Plant a mixture of tree species to enhance diversity

How is the evidence assessed?
  • Effectiveness
  • Certainty
  • Harms

Study locations

Key messages

  • One replicated, randomized, controlled study in Brazil found that planting various tree species increased species richness, but had no effect on the density of new trees.
  • One replicated, controlled study in Greece found that planting native tree species increased total plant species richness, diversity and cover.


About key messages

Key messages provide a descriptive index to studies we have found that test this intervention.

Studies are not directly comparable or of equal value. When making decisions based on this evidence, you should consider factors such as study size, study design, reported metrics and relevance of the study to your situation, rather than simply counting the number of studies that support a particular interpretation.

Supporting evidence from individual studies

  1. A replicated, randomized, controlled before-and-after study in 2004-2005 in subtropical forest in Brazil (1) found that planting increased species richness, but had no effect on the density of new trees. The change (after minus before) in number of species was higher in planted plots (planted: 10; unplanted: 0/plot), while the change in stem density was similar between treatments (planted: 1,000; unplanted: 1,000/ha). Data were collected immediately before (January 2004) and one year after treatment (March 2005) in four replicates of adjacent unplanted control and planted (42 seedlings of 18 tree species) plots (10 × 10 m).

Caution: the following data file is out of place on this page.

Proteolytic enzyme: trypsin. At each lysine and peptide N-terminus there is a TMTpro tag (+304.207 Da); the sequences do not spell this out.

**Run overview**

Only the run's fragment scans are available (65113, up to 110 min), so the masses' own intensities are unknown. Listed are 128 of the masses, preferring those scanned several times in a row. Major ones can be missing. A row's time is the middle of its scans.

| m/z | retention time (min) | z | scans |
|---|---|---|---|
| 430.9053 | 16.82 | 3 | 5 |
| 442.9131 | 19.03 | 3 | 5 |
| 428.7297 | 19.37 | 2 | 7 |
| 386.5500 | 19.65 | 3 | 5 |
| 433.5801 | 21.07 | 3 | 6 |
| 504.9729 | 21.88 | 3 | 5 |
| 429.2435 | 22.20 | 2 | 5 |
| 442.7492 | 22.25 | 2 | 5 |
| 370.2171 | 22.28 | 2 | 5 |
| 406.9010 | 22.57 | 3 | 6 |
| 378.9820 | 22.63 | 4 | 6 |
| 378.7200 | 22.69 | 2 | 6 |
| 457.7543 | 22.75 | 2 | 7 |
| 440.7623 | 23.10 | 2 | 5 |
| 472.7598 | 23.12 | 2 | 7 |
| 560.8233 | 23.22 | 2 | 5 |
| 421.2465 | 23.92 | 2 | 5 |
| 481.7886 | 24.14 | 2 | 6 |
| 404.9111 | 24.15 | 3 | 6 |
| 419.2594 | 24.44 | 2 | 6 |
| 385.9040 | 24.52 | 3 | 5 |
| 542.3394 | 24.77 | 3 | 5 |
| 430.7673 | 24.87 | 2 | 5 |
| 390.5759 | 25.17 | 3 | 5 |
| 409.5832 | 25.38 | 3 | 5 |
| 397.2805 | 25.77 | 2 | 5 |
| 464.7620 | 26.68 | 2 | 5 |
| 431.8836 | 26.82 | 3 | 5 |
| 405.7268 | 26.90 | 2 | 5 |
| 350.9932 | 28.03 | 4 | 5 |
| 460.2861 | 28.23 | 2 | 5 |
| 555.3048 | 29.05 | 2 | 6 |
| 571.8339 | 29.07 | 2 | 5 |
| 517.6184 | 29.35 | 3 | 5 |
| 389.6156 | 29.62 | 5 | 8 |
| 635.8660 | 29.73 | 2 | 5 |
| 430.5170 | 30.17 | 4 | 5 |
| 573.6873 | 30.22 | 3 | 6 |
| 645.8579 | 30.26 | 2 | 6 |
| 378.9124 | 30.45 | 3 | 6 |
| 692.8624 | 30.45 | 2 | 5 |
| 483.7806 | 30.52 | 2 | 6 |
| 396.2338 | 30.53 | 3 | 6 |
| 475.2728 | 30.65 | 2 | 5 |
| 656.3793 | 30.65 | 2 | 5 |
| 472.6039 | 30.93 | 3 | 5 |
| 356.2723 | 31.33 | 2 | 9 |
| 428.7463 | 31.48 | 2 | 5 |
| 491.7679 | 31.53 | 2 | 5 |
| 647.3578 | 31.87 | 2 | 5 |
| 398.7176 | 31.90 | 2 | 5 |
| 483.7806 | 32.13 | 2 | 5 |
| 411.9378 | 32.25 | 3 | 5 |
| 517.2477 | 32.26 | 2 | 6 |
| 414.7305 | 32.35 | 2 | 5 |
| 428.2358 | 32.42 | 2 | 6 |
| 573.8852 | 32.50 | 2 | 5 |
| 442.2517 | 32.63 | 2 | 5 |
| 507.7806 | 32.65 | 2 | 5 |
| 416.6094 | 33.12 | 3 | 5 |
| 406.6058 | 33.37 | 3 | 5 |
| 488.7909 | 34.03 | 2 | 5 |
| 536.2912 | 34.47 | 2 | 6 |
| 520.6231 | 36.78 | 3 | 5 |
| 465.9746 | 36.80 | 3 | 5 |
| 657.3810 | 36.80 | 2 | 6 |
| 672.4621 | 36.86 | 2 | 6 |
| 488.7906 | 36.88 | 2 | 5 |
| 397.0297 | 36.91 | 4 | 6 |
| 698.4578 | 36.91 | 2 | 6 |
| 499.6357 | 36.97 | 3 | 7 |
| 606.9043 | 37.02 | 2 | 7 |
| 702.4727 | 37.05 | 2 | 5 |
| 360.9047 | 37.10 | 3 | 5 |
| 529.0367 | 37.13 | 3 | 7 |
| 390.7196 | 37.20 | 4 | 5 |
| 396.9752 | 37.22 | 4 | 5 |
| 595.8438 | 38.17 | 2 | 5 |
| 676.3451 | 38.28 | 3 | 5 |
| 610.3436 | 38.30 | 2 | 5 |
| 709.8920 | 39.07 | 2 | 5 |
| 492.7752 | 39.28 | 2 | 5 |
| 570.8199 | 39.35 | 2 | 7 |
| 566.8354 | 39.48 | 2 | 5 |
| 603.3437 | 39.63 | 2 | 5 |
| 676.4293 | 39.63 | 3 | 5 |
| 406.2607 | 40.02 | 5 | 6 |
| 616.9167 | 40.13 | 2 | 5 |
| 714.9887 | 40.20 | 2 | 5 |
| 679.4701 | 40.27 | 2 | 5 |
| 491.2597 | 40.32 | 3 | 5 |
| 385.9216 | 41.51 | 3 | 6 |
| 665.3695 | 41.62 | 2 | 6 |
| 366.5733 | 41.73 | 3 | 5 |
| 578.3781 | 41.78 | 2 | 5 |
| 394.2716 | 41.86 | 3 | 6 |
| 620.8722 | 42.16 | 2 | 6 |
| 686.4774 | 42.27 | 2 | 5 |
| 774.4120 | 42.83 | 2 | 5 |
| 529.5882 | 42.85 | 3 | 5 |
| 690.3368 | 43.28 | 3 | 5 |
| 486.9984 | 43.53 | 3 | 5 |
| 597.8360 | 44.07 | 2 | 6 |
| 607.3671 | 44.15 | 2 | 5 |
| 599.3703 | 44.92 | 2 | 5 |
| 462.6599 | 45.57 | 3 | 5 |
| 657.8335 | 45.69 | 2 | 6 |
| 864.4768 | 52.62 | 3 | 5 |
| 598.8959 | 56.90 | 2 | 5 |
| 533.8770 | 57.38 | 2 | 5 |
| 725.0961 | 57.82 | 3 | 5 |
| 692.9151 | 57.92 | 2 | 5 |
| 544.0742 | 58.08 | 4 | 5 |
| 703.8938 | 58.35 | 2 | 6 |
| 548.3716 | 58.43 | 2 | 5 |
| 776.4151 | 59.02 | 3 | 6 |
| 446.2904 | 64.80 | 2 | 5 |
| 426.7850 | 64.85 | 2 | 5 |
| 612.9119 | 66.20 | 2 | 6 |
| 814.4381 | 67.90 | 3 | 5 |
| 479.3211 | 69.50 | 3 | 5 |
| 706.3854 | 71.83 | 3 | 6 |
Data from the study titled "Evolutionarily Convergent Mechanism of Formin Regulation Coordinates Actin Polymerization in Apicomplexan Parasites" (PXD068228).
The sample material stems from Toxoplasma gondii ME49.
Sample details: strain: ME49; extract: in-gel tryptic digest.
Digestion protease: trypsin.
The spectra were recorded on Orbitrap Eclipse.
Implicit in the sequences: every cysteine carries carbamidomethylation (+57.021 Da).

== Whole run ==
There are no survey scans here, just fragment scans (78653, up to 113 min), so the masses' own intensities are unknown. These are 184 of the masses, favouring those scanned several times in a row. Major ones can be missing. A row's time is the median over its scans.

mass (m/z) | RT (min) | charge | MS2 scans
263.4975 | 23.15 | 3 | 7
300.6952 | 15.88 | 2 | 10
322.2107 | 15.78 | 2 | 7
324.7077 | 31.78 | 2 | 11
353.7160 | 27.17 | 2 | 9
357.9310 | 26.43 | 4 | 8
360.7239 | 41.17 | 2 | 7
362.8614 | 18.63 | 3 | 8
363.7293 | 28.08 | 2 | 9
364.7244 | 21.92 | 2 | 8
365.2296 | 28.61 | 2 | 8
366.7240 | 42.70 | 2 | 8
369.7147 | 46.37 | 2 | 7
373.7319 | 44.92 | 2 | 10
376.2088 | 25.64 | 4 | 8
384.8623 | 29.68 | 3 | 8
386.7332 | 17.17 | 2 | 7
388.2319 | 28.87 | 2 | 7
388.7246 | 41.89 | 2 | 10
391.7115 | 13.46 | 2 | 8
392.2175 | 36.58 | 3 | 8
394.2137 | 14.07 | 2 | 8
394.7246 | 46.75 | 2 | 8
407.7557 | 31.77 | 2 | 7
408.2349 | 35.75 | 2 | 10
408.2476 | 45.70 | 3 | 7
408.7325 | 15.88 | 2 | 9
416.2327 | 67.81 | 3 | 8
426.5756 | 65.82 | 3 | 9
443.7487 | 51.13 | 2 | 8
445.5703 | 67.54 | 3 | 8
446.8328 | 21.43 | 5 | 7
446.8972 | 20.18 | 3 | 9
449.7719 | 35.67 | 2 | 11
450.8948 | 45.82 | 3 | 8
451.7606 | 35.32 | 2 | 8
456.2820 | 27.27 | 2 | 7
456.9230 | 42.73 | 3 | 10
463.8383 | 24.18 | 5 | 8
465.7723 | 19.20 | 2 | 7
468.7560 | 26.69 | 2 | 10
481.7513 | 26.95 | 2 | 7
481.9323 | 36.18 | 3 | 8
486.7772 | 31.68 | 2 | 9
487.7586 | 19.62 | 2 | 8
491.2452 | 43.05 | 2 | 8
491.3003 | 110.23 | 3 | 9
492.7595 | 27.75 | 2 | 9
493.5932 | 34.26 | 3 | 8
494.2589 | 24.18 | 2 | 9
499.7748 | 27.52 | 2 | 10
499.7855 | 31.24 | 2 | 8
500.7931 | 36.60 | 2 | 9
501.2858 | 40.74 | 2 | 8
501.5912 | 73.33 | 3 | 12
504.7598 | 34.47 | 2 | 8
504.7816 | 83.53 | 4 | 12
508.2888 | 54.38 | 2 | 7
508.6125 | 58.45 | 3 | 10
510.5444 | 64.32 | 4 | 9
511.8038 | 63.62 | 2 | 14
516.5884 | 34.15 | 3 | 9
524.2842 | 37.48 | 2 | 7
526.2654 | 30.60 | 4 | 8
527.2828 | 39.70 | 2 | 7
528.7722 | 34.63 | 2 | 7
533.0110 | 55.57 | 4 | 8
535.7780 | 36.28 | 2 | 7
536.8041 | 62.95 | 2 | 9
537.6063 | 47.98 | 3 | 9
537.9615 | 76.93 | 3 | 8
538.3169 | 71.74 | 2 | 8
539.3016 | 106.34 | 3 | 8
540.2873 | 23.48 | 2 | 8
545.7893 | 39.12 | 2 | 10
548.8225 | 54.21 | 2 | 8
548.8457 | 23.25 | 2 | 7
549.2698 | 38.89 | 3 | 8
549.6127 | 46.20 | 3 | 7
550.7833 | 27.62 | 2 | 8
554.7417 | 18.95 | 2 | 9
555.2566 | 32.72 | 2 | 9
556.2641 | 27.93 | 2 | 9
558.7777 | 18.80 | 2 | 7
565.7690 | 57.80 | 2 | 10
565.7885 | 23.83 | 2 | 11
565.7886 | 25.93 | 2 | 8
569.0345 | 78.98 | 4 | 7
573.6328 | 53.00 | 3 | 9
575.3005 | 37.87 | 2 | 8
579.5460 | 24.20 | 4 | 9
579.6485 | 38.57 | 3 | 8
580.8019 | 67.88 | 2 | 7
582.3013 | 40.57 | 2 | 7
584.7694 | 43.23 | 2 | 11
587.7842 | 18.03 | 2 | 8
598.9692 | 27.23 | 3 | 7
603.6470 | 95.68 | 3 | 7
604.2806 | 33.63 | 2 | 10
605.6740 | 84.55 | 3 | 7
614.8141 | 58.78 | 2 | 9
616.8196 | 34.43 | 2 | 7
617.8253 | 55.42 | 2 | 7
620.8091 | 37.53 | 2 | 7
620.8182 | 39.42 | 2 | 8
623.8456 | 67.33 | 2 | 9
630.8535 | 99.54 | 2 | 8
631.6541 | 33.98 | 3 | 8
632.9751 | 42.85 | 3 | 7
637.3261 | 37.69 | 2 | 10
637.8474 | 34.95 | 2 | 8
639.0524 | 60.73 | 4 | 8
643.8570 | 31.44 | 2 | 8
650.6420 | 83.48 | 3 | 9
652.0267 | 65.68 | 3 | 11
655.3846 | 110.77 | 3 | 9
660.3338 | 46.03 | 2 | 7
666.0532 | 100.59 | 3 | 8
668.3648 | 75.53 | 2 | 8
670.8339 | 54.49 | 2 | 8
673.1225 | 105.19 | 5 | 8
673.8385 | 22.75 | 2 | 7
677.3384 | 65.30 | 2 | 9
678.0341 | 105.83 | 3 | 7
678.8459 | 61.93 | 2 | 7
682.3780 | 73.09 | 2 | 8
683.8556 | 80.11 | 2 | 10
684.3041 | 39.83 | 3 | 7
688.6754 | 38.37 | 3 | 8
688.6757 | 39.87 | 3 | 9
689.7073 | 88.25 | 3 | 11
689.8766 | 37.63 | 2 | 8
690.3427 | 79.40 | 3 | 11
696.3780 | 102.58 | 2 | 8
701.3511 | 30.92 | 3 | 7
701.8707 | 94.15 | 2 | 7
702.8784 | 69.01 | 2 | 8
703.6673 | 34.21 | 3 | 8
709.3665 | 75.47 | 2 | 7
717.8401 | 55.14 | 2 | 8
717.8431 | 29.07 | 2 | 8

Study and other actions tested
  2. A replicated, controlled study in 1998-2003 in a degraded Mediterranean kermes oak Quercus coccifera shrubland in Greece (2) found that planting native pine species increased plant species richness, diversity and cover five years later. The total number of species (planted: 47; unplanted: 42/plot), number of woody species (planted: 9; unplanted: 7/plot), species diversity (Shannon’s index planted: 3.0; unplanted: 2.6) and the total plant cover (planted: 81%; unplanted: 76%) were higher in planted areas. Cover of kermes oak was lower in planted (17%) than in unplanted areas (26%), while the cover of all woody species was similar between treatments (planted: 41%; unplanted: 39%). Planting were in winter 1998. Data was collected five years after planting in one 50 m2 plot within each 200 m2 treatment unit. Eighteen units were planted with 30 plants of native Aleppo pine Pinus halepensis or stone pine Pinus Pinea and 15 were control plots in unplanted areas.

    Study and other actions tested
Please cite as:

Agra, H., Schowanek, S., Carmel, Y., Smith, R.K. & Ne’eman, G. (2020) Forest Conservation. Pages 323-366 in: W.J. Sutherland, L.V. Dicks, S.O. Petrovan & R.K. Smith (eds) What Works in Conservation 2020. Open Book Publishers, Cambridge, UK.


Where has this evidence come from?

List of journals searched by synopsis

All the journals searched for all synopses

Forest Conservation

This Action forms part of the Action Synopsis:

Forest Conservation
Forest Conservation

Forest Conservation - Published 2016

Forest synopsis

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What Works in Conservation provides expert assessments of the effectiveness of actions, based on summarised evidence, in synopses. Subjects covered so far include amphibians, birds, mammals, forests, peatland and control of freshwater invasive species. More are in progress.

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